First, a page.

I may have to break out my 'old man pants' on this blog post.
Awhile back, over on the Sourcefire corporate blog, we put out what we called the "Agile Security Manifesto". A series of 12 or so blog posts that detailed what we (Sourcefire corporate) really meant by our Agile Security message.
When I started working with Snort, this would have been around 2001, I was in the military and I believed that what I was doing, protecting networks, was my little corner of the Army sphere. I believed that my goal was to protect everything that I could the best that I could, and so I tried to use the tools and develop the methodologies that allowed me and my team to do that. Here it is 2012, and I still believe that.
I read the blog posts that various people at Sourcefire wrote on the corporate blog and I liked them. Heck, even Matt Olney liked them over on the VRT blog. Anytime you can show the VRT something we can get behind, I'm betting 99.9 times out of 100, it isn't going to be tied to marketing. But for Matt it was different, and it's different for me too.
Internally we put these twelve blog posts into a PDF and we sent it around for people to read and to share with people. I asked our VP of Corporate Communications if I could put it out on the Snort blog. Not behind a Marketing signup, just out there, free for download so that people could read what is so near and dear to the core of what and who Sourcefire is.
This PDF reads like a mission statement to me. Even if people people aren't using our products, or even if people have no intention of buying our products, this PDF inspired me and makes me want to move forward and invent the next great thing. It makes me want to dedicate time to making sure that my customers remain secure from as many threats as we can protect them from.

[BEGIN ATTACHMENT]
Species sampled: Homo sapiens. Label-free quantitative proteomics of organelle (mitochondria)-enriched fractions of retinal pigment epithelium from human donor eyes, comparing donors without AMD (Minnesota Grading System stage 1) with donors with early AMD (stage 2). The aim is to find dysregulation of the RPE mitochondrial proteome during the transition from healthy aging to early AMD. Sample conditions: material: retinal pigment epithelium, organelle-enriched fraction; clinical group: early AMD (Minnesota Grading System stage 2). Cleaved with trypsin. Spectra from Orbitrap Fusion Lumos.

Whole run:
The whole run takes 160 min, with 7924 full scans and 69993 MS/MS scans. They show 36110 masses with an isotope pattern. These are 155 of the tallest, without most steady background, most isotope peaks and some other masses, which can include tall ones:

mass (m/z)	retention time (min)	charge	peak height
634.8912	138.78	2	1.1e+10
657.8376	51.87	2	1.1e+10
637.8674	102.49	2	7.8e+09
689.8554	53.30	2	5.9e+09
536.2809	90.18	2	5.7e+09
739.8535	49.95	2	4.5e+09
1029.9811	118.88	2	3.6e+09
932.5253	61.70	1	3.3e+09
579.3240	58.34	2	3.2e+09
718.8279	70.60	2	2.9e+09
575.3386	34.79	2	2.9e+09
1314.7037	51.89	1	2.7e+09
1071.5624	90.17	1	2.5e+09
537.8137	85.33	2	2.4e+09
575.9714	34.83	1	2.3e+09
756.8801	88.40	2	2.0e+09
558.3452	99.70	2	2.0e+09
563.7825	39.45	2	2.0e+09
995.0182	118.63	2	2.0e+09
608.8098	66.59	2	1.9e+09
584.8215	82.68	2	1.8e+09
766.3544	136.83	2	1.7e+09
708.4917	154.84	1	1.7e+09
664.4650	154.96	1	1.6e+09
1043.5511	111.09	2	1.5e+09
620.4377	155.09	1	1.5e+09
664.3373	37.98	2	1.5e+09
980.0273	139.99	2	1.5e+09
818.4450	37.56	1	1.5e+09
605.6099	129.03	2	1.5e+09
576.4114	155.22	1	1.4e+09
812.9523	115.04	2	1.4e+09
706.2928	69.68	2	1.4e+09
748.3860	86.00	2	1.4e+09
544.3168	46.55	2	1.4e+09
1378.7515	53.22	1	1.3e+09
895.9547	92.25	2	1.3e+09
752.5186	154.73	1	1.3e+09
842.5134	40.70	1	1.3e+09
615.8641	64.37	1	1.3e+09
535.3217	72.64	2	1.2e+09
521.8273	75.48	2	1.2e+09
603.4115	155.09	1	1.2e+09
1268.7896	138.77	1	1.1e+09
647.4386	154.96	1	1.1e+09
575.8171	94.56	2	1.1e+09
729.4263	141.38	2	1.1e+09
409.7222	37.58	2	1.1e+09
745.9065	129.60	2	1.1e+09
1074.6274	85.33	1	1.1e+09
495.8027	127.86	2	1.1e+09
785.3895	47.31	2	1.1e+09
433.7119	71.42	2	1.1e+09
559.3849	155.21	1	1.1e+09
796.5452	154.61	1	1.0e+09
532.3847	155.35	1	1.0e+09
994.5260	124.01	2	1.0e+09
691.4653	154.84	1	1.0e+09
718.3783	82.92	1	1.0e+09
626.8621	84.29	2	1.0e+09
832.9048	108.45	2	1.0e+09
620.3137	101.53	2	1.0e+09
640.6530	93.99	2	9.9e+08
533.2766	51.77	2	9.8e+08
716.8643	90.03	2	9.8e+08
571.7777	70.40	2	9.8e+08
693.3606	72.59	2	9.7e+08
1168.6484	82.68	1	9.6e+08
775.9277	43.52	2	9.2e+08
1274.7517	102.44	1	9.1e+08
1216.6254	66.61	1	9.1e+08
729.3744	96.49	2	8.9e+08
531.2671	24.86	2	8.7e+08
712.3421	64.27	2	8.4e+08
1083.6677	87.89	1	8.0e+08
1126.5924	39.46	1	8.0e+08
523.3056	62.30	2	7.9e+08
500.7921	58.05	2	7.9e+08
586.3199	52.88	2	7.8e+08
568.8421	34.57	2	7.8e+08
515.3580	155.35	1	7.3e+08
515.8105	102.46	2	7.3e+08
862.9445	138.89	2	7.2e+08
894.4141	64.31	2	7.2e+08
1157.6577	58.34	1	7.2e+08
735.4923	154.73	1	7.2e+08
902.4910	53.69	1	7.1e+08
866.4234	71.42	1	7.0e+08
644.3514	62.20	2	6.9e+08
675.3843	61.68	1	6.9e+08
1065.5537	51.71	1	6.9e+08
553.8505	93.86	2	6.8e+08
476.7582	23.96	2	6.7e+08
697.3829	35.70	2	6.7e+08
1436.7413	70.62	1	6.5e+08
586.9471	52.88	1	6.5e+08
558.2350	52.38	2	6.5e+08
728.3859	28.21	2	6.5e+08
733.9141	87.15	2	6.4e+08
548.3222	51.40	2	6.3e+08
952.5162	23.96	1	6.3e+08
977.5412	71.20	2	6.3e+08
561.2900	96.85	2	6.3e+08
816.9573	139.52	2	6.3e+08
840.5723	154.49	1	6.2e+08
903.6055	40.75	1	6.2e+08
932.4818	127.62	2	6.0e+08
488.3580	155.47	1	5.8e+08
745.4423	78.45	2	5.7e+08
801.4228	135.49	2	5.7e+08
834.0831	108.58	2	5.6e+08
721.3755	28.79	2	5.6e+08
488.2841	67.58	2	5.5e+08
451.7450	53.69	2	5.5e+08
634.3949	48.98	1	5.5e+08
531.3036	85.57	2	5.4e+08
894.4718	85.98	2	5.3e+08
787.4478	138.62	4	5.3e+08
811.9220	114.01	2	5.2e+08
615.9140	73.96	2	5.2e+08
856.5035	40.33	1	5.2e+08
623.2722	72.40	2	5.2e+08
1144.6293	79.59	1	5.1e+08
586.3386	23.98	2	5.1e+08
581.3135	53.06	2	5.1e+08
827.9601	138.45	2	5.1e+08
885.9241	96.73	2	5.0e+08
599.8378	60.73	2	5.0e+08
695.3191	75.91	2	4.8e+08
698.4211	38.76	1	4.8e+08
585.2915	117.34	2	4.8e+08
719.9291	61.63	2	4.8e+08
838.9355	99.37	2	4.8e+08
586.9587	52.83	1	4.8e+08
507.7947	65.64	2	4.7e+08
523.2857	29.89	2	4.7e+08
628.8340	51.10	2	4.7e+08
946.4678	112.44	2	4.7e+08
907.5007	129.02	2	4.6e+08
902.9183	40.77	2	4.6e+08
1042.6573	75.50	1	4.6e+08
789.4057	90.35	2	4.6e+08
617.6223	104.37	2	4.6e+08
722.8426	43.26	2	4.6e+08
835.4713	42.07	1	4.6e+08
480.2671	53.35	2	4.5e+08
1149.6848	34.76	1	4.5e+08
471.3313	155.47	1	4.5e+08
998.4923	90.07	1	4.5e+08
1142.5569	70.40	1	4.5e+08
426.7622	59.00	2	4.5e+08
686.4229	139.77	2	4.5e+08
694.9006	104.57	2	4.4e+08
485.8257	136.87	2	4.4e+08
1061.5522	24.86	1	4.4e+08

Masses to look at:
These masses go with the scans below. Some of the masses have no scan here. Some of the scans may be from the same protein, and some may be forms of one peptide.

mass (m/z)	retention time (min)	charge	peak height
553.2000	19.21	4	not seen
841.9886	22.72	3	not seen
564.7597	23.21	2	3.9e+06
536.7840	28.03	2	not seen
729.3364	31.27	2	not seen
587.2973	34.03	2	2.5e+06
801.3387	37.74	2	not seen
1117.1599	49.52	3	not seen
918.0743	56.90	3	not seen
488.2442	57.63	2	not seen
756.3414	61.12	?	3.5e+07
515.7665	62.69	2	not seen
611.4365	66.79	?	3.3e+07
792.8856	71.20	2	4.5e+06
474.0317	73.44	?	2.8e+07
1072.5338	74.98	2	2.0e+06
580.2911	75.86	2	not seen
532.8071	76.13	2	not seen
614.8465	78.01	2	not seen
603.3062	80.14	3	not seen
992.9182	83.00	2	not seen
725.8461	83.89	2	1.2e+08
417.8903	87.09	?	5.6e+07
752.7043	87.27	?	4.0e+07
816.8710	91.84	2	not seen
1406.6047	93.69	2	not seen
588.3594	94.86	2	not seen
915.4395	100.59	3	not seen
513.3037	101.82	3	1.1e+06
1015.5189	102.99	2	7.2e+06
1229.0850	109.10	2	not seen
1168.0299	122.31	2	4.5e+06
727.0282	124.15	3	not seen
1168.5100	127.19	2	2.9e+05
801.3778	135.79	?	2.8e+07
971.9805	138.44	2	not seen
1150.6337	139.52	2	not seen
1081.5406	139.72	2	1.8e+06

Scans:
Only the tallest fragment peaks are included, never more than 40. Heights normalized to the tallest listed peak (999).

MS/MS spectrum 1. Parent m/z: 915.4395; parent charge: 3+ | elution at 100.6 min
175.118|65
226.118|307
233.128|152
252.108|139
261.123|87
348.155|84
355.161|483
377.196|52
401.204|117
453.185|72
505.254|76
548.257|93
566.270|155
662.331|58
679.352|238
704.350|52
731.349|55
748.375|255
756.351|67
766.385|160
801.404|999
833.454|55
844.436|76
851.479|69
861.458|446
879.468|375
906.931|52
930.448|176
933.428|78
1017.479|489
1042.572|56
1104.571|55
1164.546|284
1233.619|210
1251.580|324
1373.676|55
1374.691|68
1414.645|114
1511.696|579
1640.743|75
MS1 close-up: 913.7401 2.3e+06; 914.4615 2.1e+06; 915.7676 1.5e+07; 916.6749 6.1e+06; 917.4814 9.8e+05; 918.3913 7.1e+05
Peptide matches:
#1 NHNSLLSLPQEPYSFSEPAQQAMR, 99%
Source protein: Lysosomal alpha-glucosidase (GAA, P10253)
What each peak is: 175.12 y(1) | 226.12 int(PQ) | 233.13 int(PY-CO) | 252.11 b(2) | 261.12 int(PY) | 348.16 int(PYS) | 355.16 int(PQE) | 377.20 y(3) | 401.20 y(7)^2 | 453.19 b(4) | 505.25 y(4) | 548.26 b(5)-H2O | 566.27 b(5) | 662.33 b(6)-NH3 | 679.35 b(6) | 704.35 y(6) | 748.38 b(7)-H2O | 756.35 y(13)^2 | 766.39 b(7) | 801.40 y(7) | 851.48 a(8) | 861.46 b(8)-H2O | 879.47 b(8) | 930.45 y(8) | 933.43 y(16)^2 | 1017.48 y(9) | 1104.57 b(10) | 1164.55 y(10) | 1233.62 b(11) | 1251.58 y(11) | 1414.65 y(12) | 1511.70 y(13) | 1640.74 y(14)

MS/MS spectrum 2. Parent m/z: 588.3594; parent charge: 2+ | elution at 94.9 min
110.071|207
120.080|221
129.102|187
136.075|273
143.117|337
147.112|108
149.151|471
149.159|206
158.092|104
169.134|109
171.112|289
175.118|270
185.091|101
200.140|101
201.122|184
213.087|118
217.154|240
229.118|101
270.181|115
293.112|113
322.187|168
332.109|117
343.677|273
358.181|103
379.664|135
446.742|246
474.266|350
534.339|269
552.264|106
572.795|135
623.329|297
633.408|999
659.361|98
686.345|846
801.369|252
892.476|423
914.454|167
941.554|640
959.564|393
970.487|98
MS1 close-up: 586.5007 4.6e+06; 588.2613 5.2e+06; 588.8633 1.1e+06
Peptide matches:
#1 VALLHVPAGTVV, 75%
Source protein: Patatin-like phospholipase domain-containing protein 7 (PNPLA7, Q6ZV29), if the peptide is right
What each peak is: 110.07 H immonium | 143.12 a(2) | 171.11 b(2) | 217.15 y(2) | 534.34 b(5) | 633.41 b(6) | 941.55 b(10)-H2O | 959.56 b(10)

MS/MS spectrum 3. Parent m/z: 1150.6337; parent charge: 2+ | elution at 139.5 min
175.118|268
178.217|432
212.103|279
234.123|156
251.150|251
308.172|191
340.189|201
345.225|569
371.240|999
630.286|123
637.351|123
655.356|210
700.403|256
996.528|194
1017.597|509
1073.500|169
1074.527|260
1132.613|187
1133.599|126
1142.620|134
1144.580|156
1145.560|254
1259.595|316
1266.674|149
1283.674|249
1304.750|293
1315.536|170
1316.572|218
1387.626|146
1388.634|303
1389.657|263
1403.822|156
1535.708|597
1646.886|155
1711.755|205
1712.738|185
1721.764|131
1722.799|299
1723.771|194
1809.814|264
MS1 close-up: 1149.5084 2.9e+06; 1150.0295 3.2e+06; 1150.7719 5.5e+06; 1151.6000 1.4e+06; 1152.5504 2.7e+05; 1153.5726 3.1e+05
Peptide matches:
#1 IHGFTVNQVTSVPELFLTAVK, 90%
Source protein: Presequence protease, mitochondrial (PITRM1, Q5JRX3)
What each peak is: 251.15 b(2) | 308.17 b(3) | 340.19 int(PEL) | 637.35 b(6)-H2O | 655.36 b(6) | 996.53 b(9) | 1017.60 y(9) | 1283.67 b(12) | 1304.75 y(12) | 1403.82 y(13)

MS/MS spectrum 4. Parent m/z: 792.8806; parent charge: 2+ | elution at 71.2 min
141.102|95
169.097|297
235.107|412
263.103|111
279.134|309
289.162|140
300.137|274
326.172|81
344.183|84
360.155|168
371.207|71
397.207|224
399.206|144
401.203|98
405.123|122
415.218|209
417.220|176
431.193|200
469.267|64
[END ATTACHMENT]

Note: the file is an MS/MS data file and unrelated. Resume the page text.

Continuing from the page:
Tech people hate to be marketed to, they love a solution, they love an outlook, they like to believe there is a light at the end of the tunnel. People generally want to be believe that what they are doing is making a difference. At least I do.
When I write detection and the next day I receive a ton of feedback via support and email asking for feedback on some rule that I just wrote and shipped and suddenly is catching some new attack strain, I see the results of my work. The VRT thrives on this. We love to see that what we are doing isn't just going out into the ether. We like to see what we are doing is making a difference.
This blog post series is what we are about, what we believe, and what we are striving for, and now, it's available for download here: